It took us 3 months to build an iOS app. Despite the unexpected changes, we met the timeline. The app was written in Swift, the more advanced and convenient language compared to Objective C. What we got, as a result, was a simple and user-friendly mobile application that was surprisingly complex to build.

At the very beginning, we got this gut feeling that something is going to be wrong with video playback. And that’s exactly what happened. We faced some issues with compression artifacts, video overlay, audio and video mistiming.

When choosing between native and cross-platform development, we knew from past experience that a hybrid application wouldn’t fit well. At first glance, there was nothing complex in this project. But the reality is a cross-platform app couldn’t handle the tasks we had. We understood there would be bugs. The type of bugs that are costly to fix and that never appear when you build a native app. That’s why we started building native apps both for iOS and Android platforms.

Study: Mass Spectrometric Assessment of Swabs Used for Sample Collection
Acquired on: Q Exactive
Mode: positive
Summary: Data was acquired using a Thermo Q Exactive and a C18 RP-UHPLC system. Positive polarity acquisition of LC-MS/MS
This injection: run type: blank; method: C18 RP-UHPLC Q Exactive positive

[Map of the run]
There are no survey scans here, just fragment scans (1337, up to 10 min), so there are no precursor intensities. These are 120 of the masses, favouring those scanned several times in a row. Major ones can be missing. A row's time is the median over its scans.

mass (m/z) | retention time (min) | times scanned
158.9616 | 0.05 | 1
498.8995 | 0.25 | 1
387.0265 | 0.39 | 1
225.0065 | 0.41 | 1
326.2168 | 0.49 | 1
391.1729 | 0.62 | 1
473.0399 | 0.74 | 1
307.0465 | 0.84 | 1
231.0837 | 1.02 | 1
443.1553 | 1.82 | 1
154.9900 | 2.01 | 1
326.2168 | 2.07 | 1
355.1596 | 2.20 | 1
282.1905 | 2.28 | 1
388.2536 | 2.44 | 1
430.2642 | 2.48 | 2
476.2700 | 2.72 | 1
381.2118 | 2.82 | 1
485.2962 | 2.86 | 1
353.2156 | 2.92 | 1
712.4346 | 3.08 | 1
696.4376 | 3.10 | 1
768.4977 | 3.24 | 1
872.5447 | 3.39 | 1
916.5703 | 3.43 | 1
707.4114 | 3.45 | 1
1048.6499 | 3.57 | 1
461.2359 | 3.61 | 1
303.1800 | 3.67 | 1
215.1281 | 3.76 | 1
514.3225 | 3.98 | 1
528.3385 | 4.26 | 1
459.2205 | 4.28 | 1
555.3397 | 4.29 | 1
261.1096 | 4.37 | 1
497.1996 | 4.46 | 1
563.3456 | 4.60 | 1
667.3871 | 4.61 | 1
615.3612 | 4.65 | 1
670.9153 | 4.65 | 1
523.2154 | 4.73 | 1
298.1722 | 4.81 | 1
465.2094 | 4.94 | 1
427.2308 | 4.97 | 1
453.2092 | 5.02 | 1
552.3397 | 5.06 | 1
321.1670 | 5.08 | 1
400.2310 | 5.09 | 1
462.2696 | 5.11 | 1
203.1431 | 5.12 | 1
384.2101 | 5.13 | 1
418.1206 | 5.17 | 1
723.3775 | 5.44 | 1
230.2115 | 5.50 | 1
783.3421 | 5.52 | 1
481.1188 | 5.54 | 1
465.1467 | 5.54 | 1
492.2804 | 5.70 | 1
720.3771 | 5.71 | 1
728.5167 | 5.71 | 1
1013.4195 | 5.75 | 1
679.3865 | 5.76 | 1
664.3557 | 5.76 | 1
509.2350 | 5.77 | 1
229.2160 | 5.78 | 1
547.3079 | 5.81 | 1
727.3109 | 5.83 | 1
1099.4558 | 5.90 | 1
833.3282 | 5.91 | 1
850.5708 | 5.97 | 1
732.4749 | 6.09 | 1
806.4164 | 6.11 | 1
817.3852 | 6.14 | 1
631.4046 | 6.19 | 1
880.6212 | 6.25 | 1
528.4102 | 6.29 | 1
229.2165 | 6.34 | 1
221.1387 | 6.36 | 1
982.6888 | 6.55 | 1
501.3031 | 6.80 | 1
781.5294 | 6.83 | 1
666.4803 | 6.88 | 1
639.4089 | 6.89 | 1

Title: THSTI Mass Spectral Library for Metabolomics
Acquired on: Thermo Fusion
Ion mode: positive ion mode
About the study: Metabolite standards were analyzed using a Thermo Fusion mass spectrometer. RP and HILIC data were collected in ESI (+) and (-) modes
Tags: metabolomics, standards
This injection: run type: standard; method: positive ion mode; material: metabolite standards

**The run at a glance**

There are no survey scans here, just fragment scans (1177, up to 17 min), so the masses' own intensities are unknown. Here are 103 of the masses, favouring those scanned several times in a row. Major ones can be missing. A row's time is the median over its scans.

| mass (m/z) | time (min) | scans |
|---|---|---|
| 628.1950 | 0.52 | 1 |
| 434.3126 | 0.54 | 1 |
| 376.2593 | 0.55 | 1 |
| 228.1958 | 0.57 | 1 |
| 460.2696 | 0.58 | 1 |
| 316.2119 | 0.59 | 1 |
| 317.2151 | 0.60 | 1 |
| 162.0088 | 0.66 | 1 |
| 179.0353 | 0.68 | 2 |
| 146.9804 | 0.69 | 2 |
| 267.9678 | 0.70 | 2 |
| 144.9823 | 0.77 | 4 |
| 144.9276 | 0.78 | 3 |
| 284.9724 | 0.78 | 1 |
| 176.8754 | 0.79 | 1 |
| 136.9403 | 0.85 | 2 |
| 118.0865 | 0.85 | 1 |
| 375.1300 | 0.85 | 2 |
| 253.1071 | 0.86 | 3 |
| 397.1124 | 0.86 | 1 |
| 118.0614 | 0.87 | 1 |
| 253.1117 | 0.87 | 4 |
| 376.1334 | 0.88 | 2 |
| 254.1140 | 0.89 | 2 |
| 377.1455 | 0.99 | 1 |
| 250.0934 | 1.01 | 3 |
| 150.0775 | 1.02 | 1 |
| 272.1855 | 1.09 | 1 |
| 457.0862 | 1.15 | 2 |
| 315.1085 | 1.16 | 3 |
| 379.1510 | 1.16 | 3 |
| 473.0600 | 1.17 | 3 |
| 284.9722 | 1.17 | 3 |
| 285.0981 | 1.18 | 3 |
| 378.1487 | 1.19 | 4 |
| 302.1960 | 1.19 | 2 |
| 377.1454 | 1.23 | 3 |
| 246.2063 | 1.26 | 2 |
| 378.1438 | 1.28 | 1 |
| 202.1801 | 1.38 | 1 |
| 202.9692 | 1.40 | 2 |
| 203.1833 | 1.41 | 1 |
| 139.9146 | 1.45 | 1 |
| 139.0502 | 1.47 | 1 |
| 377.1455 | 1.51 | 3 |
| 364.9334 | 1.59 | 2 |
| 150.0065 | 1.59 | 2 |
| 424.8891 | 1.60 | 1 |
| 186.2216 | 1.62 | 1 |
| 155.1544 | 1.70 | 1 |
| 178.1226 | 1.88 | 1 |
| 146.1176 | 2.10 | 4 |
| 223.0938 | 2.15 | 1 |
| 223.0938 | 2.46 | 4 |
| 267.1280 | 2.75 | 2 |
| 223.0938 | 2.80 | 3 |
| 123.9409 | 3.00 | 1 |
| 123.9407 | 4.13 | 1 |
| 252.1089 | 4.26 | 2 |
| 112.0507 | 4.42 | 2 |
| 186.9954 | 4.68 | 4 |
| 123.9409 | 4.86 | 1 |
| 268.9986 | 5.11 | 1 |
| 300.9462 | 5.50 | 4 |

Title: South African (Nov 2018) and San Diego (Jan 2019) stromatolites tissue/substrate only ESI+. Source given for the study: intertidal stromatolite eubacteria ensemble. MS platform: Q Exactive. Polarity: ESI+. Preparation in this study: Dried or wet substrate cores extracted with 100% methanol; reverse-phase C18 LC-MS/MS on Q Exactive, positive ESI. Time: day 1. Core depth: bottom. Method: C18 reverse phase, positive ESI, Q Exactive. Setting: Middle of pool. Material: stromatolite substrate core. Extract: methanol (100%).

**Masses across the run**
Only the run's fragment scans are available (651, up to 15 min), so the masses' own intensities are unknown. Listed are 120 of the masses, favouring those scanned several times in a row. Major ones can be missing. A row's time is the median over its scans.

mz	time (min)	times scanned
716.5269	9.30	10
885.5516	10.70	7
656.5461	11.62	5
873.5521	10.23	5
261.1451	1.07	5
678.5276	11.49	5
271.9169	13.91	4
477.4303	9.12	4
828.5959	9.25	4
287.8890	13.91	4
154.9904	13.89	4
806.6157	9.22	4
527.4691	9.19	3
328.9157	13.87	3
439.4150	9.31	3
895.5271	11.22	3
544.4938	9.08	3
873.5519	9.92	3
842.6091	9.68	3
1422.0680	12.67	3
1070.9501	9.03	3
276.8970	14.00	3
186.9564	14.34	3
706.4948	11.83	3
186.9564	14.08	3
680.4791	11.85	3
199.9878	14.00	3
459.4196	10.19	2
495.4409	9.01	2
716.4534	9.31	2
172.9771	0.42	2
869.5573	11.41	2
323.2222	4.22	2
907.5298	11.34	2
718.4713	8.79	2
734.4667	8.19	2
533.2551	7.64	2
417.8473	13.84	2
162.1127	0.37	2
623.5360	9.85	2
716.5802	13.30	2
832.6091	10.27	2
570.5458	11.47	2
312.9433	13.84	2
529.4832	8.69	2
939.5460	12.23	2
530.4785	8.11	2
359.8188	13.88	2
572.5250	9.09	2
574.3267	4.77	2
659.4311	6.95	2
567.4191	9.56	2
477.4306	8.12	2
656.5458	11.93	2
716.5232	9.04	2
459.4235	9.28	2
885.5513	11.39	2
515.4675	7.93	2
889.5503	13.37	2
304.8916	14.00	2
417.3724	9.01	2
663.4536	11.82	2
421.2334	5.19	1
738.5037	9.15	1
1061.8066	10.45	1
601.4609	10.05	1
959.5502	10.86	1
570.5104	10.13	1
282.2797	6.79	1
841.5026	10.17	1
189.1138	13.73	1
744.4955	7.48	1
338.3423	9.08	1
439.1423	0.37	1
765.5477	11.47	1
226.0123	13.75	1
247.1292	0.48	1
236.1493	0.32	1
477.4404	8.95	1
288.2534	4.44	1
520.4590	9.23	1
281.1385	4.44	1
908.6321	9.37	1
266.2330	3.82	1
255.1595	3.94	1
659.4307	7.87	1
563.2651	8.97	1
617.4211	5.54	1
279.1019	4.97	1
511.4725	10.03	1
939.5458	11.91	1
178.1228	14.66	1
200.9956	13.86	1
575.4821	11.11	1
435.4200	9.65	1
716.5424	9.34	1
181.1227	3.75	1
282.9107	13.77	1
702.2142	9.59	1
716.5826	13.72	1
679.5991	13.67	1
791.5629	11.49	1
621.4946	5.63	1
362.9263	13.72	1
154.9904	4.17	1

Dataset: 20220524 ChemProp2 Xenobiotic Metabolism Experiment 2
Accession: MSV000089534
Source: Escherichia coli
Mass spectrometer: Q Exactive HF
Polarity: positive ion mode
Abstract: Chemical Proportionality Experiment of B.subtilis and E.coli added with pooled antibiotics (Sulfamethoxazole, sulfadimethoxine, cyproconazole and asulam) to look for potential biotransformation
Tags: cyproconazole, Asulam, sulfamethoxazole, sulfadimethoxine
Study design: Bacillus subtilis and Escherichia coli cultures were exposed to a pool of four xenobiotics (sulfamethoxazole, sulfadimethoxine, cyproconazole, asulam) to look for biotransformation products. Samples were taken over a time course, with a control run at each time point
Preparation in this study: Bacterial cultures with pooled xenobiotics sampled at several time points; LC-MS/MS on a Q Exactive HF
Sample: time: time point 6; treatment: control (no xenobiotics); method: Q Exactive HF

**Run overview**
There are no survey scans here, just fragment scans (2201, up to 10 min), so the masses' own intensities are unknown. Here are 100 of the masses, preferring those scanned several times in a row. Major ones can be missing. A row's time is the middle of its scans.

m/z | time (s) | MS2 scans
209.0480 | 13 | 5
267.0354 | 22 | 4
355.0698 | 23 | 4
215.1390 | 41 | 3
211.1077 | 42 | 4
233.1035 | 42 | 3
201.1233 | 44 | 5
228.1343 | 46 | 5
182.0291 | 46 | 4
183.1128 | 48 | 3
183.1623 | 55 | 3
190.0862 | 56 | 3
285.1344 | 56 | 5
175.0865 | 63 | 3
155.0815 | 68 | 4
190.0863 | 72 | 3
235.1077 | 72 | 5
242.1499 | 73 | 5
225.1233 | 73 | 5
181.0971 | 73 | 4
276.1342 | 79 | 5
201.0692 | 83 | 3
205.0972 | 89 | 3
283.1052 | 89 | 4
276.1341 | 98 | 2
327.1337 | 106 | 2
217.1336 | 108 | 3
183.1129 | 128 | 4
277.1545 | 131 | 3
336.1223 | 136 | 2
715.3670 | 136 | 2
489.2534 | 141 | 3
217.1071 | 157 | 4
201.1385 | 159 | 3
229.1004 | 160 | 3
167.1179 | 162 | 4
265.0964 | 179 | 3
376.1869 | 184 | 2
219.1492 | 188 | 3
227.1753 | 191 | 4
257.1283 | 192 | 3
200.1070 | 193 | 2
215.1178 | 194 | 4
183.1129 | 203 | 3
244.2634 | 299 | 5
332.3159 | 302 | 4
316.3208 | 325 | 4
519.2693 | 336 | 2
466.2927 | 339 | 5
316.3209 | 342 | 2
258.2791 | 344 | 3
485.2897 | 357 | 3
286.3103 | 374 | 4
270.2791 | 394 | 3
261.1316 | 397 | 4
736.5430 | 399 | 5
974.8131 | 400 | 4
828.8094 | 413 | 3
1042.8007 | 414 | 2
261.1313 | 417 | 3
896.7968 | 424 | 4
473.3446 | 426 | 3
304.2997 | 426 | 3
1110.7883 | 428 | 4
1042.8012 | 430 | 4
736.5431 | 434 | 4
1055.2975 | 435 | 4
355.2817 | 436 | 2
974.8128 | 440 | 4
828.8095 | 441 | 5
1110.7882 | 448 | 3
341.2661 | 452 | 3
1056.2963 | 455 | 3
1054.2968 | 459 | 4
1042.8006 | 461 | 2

Finding the right framework for video processing became the cornerstone of the entire mobile development process. We were looking for a proper tool that can help us manage the video overlay. The only one that worked for us was open-source GPUImage. Other frameworks didn’t meet our expectations. All in all, we were lucky to find and utilize GPUImage. Written for iOS, the framework didn’t require any additional changes or updates. The only thing that let us down was insufficient documentation.

Working on Android app

Working on the Android application was much more challenging, but we managed to finish the work faster — two months after we wrote the first line of code. During the development phase, we tinkered with the GPUImage a lot. The thing is that this library supports no other platform except iOS. But we managed to use it for Android. Of course, it was not a solution taken out of the blue. We analyzed all possible scenarios beforehand and chose the best one. The effort estimation indicated that rewriting GPUImage for Android was the best option.